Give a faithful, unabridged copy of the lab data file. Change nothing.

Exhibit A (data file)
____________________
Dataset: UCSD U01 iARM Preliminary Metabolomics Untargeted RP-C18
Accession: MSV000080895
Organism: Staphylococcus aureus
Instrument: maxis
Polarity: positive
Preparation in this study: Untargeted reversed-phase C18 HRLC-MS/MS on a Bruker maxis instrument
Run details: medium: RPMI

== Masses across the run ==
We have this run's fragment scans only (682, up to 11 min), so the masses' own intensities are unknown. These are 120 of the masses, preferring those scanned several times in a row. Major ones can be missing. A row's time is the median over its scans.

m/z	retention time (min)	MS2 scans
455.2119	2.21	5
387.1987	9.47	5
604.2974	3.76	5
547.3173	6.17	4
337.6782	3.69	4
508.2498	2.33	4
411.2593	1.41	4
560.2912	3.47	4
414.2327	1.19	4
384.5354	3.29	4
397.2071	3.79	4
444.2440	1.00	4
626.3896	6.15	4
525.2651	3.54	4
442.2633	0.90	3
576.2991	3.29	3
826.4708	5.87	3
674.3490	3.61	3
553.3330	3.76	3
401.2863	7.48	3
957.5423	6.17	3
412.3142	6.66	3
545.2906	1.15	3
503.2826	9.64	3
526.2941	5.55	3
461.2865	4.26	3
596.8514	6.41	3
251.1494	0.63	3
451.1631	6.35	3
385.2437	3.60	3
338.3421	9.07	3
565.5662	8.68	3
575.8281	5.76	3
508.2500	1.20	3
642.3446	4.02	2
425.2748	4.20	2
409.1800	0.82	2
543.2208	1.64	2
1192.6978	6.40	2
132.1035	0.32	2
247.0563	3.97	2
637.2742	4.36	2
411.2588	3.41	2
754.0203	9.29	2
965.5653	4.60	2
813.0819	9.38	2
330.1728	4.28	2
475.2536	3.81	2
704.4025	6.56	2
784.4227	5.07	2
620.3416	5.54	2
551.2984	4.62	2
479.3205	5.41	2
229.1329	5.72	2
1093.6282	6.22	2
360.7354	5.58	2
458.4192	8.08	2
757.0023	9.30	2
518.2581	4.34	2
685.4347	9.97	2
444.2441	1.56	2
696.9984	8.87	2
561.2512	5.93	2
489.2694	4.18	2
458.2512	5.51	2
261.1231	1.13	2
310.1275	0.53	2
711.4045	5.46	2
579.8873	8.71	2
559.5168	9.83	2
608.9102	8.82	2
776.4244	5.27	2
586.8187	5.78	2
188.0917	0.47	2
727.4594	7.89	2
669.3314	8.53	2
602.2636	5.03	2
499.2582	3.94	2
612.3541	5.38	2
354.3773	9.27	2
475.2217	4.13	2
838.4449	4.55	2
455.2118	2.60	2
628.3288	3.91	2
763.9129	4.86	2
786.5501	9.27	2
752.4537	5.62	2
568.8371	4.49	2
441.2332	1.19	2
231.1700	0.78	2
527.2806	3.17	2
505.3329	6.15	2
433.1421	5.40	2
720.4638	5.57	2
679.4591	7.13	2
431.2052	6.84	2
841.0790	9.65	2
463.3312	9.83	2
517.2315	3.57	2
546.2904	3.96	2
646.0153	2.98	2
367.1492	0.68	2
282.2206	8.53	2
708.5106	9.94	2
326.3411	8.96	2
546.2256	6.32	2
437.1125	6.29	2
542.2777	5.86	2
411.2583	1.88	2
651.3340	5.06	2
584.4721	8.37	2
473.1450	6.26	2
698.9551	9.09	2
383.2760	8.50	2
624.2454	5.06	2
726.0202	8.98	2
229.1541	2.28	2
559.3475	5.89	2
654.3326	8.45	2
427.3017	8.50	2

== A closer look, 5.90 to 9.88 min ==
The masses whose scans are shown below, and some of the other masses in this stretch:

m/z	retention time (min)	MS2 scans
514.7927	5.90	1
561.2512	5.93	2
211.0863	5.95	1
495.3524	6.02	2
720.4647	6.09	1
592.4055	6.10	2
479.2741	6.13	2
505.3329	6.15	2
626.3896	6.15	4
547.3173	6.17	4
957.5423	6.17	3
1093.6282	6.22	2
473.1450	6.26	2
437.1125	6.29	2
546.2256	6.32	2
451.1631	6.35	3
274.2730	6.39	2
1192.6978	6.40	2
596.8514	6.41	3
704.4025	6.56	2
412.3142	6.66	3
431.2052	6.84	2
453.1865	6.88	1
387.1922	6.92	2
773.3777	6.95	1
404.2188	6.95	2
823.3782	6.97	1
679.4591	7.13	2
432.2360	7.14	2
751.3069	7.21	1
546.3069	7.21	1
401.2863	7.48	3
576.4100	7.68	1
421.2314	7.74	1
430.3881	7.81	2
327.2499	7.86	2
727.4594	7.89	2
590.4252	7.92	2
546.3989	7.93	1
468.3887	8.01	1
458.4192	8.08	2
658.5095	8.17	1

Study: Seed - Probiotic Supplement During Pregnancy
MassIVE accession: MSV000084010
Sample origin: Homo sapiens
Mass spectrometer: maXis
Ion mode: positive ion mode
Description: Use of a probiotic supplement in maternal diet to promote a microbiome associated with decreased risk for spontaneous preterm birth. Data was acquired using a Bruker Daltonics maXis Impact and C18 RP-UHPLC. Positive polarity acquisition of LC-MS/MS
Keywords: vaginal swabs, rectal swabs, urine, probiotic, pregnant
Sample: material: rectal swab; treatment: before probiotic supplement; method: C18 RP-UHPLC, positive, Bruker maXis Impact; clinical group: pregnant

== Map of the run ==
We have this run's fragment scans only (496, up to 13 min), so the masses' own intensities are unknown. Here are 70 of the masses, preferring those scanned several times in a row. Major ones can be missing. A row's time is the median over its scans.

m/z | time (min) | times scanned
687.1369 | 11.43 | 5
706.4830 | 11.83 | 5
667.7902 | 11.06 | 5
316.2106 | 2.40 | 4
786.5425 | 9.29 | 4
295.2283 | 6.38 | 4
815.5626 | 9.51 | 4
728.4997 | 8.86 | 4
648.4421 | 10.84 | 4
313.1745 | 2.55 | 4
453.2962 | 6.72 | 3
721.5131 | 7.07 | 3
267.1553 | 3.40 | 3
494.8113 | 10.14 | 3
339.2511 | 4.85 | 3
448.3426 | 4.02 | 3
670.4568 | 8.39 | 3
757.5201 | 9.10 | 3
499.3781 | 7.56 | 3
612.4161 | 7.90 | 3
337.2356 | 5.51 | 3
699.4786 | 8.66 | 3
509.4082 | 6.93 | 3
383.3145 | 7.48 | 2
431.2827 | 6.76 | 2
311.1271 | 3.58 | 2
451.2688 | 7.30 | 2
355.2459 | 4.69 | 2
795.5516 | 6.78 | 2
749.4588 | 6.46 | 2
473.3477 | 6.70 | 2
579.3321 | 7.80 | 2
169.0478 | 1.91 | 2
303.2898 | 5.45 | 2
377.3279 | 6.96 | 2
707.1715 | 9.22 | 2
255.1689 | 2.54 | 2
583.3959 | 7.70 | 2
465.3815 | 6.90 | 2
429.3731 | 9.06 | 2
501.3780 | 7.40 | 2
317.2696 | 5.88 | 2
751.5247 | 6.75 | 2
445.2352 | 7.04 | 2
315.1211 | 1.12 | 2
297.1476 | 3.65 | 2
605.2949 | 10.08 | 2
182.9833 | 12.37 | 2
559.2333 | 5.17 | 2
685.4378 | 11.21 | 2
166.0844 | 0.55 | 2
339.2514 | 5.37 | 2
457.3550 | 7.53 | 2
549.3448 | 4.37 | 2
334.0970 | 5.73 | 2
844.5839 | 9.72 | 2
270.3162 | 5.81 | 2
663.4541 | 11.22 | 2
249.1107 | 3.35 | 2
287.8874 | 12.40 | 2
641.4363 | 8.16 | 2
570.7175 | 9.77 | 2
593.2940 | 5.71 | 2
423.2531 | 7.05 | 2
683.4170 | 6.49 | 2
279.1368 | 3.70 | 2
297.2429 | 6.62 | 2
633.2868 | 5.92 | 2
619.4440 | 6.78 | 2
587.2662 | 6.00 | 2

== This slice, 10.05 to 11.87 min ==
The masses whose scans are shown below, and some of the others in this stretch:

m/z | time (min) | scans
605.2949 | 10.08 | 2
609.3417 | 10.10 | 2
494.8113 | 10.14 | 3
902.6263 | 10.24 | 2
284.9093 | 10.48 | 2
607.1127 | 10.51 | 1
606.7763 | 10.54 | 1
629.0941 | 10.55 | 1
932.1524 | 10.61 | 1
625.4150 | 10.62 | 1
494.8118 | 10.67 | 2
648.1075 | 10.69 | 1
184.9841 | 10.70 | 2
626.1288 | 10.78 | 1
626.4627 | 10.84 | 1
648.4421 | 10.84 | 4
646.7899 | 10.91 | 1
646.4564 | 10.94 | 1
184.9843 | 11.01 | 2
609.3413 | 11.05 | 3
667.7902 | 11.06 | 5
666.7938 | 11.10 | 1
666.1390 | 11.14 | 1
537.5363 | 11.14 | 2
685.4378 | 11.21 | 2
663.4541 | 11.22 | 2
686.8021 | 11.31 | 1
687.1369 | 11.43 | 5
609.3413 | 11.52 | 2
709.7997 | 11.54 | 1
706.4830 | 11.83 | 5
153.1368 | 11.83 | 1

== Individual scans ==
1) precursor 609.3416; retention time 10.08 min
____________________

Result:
Dataset: UCSD U01 iARM Preliminary Metabolomics Untargeted RP-C18
Accession: MSV000080895
Organism: Staphylococcus aureus
Instrument: maxis
Polarity: positive
Preparation in this study: Untargeted reversed-phase C18 HRLC-MS/MS on a Bruker maxis instrument
Run details: medium: RPMI

== Masses across the run ==
We have this run's fragment scans only (682, up to 11 min), so the masses' own intensities are unknown. These are 120 of the masses, preferring those scanned several times in a row. Major ones can be missing. A row's time is the median over its scans.

m/z	retention time (min)	MS2 scans
455.2119	2.21	5
387.1987	9.47	5
604.2974	3.76	5
547.3173	6.17	4
337.6782	3.69	4
508.2498	2.33	4
411.2593	1.41	4
560.2912	3.47	4
414.2327	1.19	4
384.5354	3.29	4
397.2071	3.79	4
444.2440	1.00	4
626.3896	6.15	4
525.2651	3.54	4
442.2633	0.90	3
576.2991	3.29	3
826.4708	5.87	3
674.3490	3.61	3
553.3330	3.76	3
401.2863	7.48	3
957.5423	6.17	3
412.3142	6.66	3
545.2906	1.15	3
503.2826	9.64	3
526.2941	5.55	3
461.2865	4.26	3
596.8514	6.41	3
251.1494	0.63	3
451.1631	6.35	3
385.2437	3.60	3
338.3421	9.07	3
565.5662	8.68	3
575.8281	5.76	3
508.2500	1.20	3
642.3446	4.02	2
425.2748	4.20	2
409.1800	0.82	2
543.2208	1.64	2
1192.6978	6.40	2
132.1035	0.32	2
247.0563	3.97	2
637.2742	4.36	2
411.2588	3.41	2
754.0203	9.29	2
965.5653	4.60	2
813.0819	9.38	2
330.1728	4.28	2
475.2536	3.81	2
704.4025	6.56	2
784.4227	5.07	2
620.3416	5.54	2
551.2984	4.62	2
479.3205	5.41	2
229.1329	5.72	2
1093.6282	6.22	2
360.7354	5.58	2
458.4192	8.08	2
757.0023	9.30	2
518.2581	4.34	2
685.4347	9.97	2
444.2441	1.56	2
696.9984	8.87	2
561.2512	5.93	2
489.2694	4.18	2
458.2512	5.51	2
261.1231	1.13	2
310.1275	0.53	2
711.4045	5.46	2
579.8873	8.71	2
559.5168	9.83	2
608.9102	8.82	2
776.4244	5.27	2
586.8187	5.78	2
188.0917	0.47	2
727.4594	7.89	2
669.3314	8.53	2
602.2636	5.03	2
499.2582	3.94	2
612.3541	5.38	2
354.3773	9.27	2
475.2217	4.13	2
838.4449	4.55	2
455.2118	2.60	2
628.3288	3.91	2
763.9129	4.86	2
786.5501	9.27	2
752.4537	5.62	2
568.8371	4.49	2
441.2332	1.19	2
231.1700	0.78	2
527.2806	3.17	2
505.3329	6.15	2
433.1421	5.40	2
720.4638	5.57	2
679.4591	7.13	2
431.2052	6.84	2
841.0790	9.65	2
463.3312	9.83	2
517.2315	3.57	2
546.2904	3.96	2
646.0153	2.98	2
367.1492	0.68	2
282.2206	8.53	2
708.5106	9.94	2
326.3411	8.96	2
546.2256	6.32	2
437.1125	6.29	2
542.2777	5.86	2
411.2583	1.88	2
651.3340	5.06	2
584.4721	8.37	2
473.1450	6.26	2
698.9551	9.09	2
383.2760	8.50	2
624.2454	5.06	2
726.0202	8.98	2
229.1541	2.28	2
559.3475	5.89	2
654.3326	8.45	2
427.3017	8.50	2

== A closer look, 5.90 to 9.88 min ==
The masses whose scans are shown below, and some of the other masses in this stretch:

m/z	retention time (min)	MS2 scans
514.7927	5.90	1
561.2512	5.93	2
211.0863	5.95	1
495.3524	6.02	2
720.4647	6.09	1
592.4055	6.10	2
479.2741	6.13	2
505.3329	6.15	2
626.3896	6.15	4
547.3173	6.17	4
957.5423	6.17	3
1093.6282	6.22	2
473.1450	6.26	2
437.1125	6.29	2
546.2256	6.32	2
451.1631	6.35	3
274.2730	6.39	2
1192.6978	6.40	2
596.8514	6.41	3
704.4025	6.56	2
412.3142	6.66	3
431.2052	6.84	2
453.1865	6.88	1
387.1922	6.92	2
773.3777	6.95	1
404.2188	6.95	2
823.3782	6.97	1
679.4591	7.13	2
432.2360	7.14	2
751.3069	7.21	1
546.3069	7.21	1
401.2863	7.48	3
576.4100	7.68	1
421.2314	7.74	1
430.3881	7.81	2
327.2499	7.86	2
727.4594	7.89	2
590.4252	7.92	2
546.3989	7.93	1
468.3887	8.01	1
458.4192	8.08	2
658.5095	8.17	1

Study: Seed - Probiotic Supplement During Pregnancy
MassIVE accession: MSV000084010
Sample origin: Homo sapiens
Mass spectrometer: maXis
Ion mode: positive ion mode
Description: Use of a probiotic supplement in maternal diet to promote a microbiome associated with decreased risk for spontaneous preterm birth. Data was acquired using a Bruker Daltonics maXis Impact and C18 RP-UHPLC. Positive polarity acquisition of LC-MS/MS
Keywords: vaginal swabs, rectal swabs, urine, probiotic, pregnant
Sample: material: rectal swab; treatment: before probiotic supplement; method: C18 RP-UHPLC, positive, Bruker maXis Impact; clinical group: pregnant

== Map of the run ==
We have this run's fragment scans only (496, up to 13 min), so the masses' own intensities are unknown. Here are 70 of the masses, preferring those scanned several times in a row. Major ones can be missing. A row's time is the median over its scans.

m/z | time (min) | times scanned
687.1369 | 11.43 | 5
706.4830 | 11.83 | 5
667.7902 | 11.06 | 5
316.2106 | 2.40 | 4
786.5425 | 9.29 | 4
295.2283 | 6.38 | 4
815.5626 | 9.51 | 4
728.4997 | 8.86 | 4
648.4421 | 10.84 | 4
313.1745 | 2.55 | 4
453.2962 | 6.72 | 3
721.5131 | 7.07 | 3
267.1553 | 3.40 | 3
494.8113 | 10.14 | 3
339.2511 | 4.85 | 3
448.3426 | 4.02 | 3
670.4568 | 8.39 | 3
757.5201 | 9.10 | 3
499.3781 | 7.56 | 3
612.4161 | 7.90 | 3
337.2356 | 5.51 | 3
699.4786 | 8.66 | 3
509.4082 | 6.93 | 3
383.3145 | 7.48 | 2
431.2827 | 6.76 | 2
311.1271 | 3.58 | 2
451.2688 | 7.30 | 2
355.2459 | 4.69 | 2
795.5516 | 6.78 | 2
749.4588 | 6.46 | 2
473.3477 | 6.70 | 2
579.3321 | 7.80 | 2
169.0478 | 1.91 | 2
303.2898 | 5.45 | 2
377.3279 | 6.96 | 2
707.1715 | 9.22 | 2
255.1689 | 2.54 | 2
583.3959 | 7.70 | 2
465.3815 | 6.90 | 2
429.3731 | 9.06 | 2
501.3780 | 7.40 | 2
317.2696 | 5.88 | 2
751.5247 | 6.75 | 2
445.2352 | 7.04 | 2
315.1211 | 1.12 | 2
297.1476 | 3.65 | 2
605.2949 | 10.08 | 2
182.9833 | 12.37 | 2
559.2333 | 5.17 | 2
685.4378 | 11.21 | 2
166.0844 | 0.55 | 2
339.2514 | 5.37 | 2
457.3550 | 7.53 | 2
549.3448 | 4.37 | 2
334.0970 | 5.73 | 2
844.5839 | 9.72 | 2
270.3162 | 5.81 | 2
663.4541 | 11.22 | 2
249.1107 | 3.35 | 2
287.8874 | 12.40 | 2
641.4363 | 8.16 | 2
570.7175 | 9.77 | 2
593.2940 | 5.71 | 2
423.2531 | 7.05 | 2
683.4170 | 6.49 | 2
279.1368 | 3.70 | 2
297.2429 | 6.62 | 2
633.2868 | 5.92 | 2
619.4440 | 6.78 | 2
587.2662 | 6.00 | 2

== This slice, 10.05 to 11.87 min ==
The masses whose scans are shown below, and some of the others in this stretch:

m/z | time (min) | scans
605.2949 | 10.08 | 2
609.3417 | 10.10 | 2
494.8113 | 10.14 | 3
902.6263 | 10.24 | 2
284.9093 | 10.48 | 2
607.1127 | 10.51 | 1
606.7763 | 10.54 | 1
629.0941 | 10.55 | 1
932.1524 | 10.61 | 1
625.4150 | 10.62 | 1
494.8118 | 10.67 | 2
648.1075 | 10.69 | 1
184.9841 | 10.70 | 2
626.1288 | 10.78 | 1
626.4627 | 10.84 | 1
648.4421 | 10.84 | 4
646.7899 | 10.91 | 1
646.4564 | 10.94 | 1
184.9843 | 11.01 | 2
609.3413 | 11.05 | 3
667.7902 | 11.06 | 5
666.7938 | 11.10 | 1
666.1390 | 11.14 | 1
537.5363 | 11.14 | 2
685.4378 | 11.21 | 2
663.4541 | 11.22 | 2
686.8021 | 11.31 | 1
687.1369 | 11.43 | 5
609.3413 | 11.52 | 2
709.7997 | 11.54 | 1
706.4830 | 11.83 | 5
153.1368 | 11.83 | 1

== Individual scans ==
1) precursor 609.3416; retention time 10.08 min